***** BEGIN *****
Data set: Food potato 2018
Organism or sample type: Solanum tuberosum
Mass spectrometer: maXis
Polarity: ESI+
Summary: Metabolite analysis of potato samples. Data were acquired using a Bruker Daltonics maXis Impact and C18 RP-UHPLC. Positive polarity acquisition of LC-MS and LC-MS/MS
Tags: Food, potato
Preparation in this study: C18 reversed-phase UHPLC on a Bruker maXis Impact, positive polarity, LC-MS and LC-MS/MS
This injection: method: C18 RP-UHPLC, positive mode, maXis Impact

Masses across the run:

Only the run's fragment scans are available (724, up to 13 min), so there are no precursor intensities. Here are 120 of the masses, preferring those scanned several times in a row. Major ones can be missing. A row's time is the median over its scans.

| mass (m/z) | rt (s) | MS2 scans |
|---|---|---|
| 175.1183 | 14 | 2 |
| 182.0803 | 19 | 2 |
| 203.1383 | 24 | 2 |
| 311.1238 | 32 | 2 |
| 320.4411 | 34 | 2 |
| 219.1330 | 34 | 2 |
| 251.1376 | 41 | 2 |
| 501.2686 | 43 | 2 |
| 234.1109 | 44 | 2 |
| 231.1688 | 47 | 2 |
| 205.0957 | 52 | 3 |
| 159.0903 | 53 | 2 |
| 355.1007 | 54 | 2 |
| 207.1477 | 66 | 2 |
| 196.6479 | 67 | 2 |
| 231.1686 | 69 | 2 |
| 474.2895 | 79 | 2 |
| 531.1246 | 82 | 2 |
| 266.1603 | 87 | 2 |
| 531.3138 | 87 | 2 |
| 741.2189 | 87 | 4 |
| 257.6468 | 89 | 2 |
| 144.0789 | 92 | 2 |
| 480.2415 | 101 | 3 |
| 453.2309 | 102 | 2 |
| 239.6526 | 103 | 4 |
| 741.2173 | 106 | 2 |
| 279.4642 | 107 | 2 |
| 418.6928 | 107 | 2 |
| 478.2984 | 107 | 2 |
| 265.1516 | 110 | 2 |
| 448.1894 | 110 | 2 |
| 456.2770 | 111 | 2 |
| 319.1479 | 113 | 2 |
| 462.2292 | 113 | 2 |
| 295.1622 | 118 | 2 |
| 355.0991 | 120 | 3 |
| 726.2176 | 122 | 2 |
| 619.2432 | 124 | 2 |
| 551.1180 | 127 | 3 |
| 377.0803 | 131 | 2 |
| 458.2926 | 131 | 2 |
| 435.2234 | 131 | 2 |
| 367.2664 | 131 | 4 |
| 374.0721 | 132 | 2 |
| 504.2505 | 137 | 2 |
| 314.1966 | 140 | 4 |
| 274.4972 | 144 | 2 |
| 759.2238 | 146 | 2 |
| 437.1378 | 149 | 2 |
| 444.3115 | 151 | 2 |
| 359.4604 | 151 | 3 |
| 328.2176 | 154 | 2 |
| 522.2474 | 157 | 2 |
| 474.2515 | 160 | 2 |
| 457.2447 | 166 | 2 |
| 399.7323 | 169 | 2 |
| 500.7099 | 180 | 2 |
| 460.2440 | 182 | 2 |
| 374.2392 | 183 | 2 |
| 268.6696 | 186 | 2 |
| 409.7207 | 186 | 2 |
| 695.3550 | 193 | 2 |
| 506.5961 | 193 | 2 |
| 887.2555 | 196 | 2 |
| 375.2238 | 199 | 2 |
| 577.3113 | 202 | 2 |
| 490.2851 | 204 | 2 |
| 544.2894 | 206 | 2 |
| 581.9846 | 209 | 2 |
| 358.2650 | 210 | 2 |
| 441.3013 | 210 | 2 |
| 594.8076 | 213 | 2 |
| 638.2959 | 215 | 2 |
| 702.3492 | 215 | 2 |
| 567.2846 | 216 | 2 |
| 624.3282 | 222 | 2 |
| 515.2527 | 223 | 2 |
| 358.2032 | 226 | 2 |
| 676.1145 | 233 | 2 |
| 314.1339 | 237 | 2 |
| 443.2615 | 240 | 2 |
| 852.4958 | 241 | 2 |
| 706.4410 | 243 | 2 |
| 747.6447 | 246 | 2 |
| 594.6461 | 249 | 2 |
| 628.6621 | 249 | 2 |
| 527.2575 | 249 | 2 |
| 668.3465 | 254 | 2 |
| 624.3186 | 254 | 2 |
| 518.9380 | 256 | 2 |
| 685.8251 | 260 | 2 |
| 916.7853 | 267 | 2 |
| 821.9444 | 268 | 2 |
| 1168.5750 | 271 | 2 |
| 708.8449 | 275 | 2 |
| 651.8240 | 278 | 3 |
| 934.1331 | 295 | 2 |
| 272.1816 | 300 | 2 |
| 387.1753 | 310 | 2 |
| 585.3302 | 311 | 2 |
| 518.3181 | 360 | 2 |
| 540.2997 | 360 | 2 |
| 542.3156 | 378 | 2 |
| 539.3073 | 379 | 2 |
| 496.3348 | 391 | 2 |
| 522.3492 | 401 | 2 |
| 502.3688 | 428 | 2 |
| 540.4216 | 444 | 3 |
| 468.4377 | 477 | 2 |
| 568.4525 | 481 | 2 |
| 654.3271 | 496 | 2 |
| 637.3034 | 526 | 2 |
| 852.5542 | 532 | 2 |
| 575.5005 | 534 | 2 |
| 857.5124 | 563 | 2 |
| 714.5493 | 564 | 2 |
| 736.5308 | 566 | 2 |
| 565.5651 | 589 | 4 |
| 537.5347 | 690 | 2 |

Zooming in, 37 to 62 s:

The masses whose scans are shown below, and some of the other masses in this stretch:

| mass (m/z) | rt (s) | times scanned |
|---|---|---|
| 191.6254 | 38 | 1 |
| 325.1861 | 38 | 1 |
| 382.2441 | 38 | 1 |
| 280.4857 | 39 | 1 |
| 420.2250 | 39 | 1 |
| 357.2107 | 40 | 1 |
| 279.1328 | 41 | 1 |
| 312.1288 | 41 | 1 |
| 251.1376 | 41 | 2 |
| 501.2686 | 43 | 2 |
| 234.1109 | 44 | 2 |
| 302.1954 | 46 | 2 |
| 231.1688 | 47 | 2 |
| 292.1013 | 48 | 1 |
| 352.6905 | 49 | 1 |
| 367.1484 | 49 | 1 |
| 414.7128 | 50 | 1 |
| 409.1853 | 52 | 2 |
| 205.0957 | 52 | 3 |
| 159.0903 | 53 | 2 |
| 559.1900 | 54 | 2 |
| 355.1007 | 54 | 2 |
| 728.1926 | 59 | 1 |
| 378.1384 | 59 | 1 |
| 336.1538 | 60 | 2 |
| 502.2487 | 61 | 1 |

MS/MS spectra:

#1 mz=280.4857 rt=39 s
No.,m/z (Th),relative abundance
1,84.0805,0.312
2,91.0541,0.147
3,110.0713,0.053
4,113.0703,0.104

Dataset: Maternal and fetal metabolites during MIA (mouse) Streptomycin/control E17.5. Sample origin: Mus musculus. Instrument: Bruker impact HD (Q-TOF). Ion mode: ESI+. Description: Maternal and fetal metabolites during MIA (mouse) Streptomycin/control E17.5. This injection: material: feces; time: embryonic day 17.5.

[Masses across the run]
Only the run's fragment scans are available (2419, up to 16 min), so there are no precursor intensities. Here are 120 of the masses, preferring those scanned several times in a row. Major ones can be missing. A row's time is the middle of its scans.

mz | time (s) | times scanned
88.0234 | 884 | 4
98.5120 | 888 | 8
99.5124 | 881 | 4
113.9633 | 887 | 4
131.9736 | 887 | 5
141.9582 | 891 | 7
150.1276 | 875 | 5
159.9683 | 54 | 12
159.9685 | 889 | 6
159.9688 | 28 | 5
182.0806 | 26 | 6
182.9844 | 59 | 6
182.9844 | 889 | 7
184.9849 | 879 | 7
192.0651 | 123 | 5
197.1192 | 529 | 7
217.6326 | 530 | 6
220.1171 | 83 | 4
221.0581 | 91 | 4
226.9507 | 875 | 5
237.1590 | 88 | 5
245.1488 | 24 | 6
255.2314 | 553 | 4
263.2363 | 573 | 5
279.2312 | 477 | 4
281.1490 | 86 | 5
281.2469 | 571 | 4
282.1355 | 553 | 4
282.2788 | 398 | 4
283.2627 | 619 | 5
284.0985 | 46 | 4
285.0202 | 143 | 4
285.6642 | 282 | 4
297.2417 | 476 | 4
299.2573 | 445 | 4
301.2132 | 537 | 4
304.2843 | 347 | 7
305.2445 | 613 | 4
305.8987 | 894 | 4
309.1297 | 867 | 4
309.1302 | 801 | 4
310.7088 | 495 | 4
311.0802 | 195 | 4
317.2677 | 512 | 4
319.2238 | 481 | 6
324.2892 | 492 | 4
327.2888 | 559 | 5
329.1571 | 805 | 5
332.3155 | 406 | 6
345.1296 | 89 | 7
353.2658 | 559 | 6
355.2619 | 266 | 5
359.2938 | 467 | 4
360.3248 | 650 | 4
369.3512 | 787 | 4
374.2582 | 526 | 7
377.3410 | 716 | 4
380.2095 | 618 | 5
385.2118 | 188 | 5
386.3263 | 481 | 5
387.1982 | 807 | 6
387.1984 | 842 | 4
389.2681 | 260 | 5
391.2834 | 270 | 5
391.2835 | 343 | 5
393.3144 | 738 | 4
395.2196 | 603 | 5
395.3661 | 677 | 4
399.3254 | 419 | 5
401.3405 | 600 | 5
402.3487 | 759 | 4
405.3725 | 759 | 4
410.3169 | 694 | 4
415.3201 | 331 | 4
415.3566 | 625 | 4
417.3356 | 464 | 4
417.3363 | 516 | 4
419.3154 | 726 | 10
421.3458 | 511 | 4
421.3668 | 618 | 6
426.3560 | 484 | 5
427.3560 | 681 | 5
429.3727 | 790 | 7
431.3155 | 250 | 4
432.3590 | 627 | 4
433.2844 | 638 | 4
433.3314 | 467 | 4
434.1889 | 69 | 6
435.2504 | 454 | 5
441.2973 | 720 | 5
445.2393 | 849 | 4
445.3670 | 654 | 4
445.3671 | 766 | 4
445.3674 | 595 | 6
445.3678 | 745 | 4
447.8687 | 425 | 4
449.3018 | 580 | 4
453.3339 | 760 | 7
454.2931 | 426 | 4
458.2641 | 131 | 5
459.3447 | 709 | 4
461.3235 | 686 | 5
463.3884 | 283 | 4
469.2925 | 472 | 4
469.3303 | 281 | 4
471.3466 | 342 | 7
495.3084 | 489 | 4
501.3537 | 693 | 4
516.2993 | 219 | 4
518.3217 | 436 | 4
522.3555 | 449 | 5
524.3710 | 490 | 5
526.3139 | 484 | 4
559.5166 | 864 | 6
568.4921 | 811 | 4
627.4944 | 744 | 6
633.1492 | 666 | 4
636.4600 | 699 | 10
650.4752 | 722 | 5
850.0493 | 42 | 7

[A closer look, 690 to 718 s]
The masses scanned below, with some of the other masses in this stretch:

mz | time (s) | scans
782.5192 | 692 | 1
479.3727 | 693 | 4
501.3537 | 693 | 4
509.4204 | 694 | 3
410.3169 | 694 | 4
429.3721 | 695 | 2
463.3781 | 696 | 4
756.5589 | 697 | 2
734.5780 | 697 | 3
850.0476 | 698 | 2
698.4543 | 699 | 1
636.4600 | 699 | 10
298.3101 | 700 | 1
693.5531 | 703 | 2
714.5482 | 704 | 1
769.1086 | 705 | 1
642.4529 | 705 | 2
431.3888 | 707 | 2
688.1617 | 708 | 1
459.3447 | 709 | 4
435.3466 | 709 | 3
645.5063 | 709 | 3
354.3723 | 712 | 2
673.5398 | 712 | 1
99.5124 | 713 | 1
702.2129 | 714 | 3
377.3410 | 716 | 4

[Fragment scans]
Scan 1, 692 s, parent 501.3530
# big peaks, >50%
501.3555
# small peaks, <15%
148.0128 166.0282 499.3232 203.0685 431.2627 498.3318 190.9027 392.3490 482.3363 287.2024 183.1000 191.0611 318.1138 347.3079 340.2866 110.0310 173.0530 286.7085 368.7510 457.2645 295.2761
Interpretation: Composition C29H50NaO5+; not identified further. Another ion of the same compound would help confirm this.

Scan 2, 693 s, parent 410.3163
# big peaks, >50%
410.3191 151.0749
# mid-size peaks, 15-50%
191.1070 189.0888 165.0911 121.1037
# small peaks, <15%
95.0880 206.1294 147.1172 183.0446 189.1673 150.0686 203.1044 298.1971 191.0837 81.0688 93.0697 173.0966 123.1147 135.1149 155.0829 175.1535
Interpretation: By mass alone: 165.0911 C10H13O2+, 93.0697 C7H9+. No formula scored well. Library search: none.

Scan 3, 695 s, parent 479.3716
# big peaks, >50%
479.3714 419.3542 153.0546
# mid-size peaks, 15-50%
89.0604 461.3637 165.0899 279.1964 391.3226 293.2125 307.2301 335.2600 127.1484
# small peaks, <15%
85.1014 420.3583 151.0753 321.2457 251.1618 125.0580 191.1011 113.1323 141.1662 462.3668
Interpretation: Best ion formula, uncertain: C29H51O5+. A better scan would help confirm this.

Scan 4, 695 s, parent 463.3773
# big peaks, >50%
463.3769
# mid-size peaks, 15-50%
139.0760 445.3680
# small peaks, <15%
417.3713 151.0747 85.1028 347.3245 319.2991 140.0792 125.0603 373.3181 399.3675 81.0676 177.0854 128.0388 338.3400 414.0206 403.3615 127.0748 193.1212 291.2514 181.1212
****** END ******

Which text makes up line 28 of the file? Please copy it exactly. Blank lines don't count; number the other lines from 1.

| 231.1686 | 69 | 2 |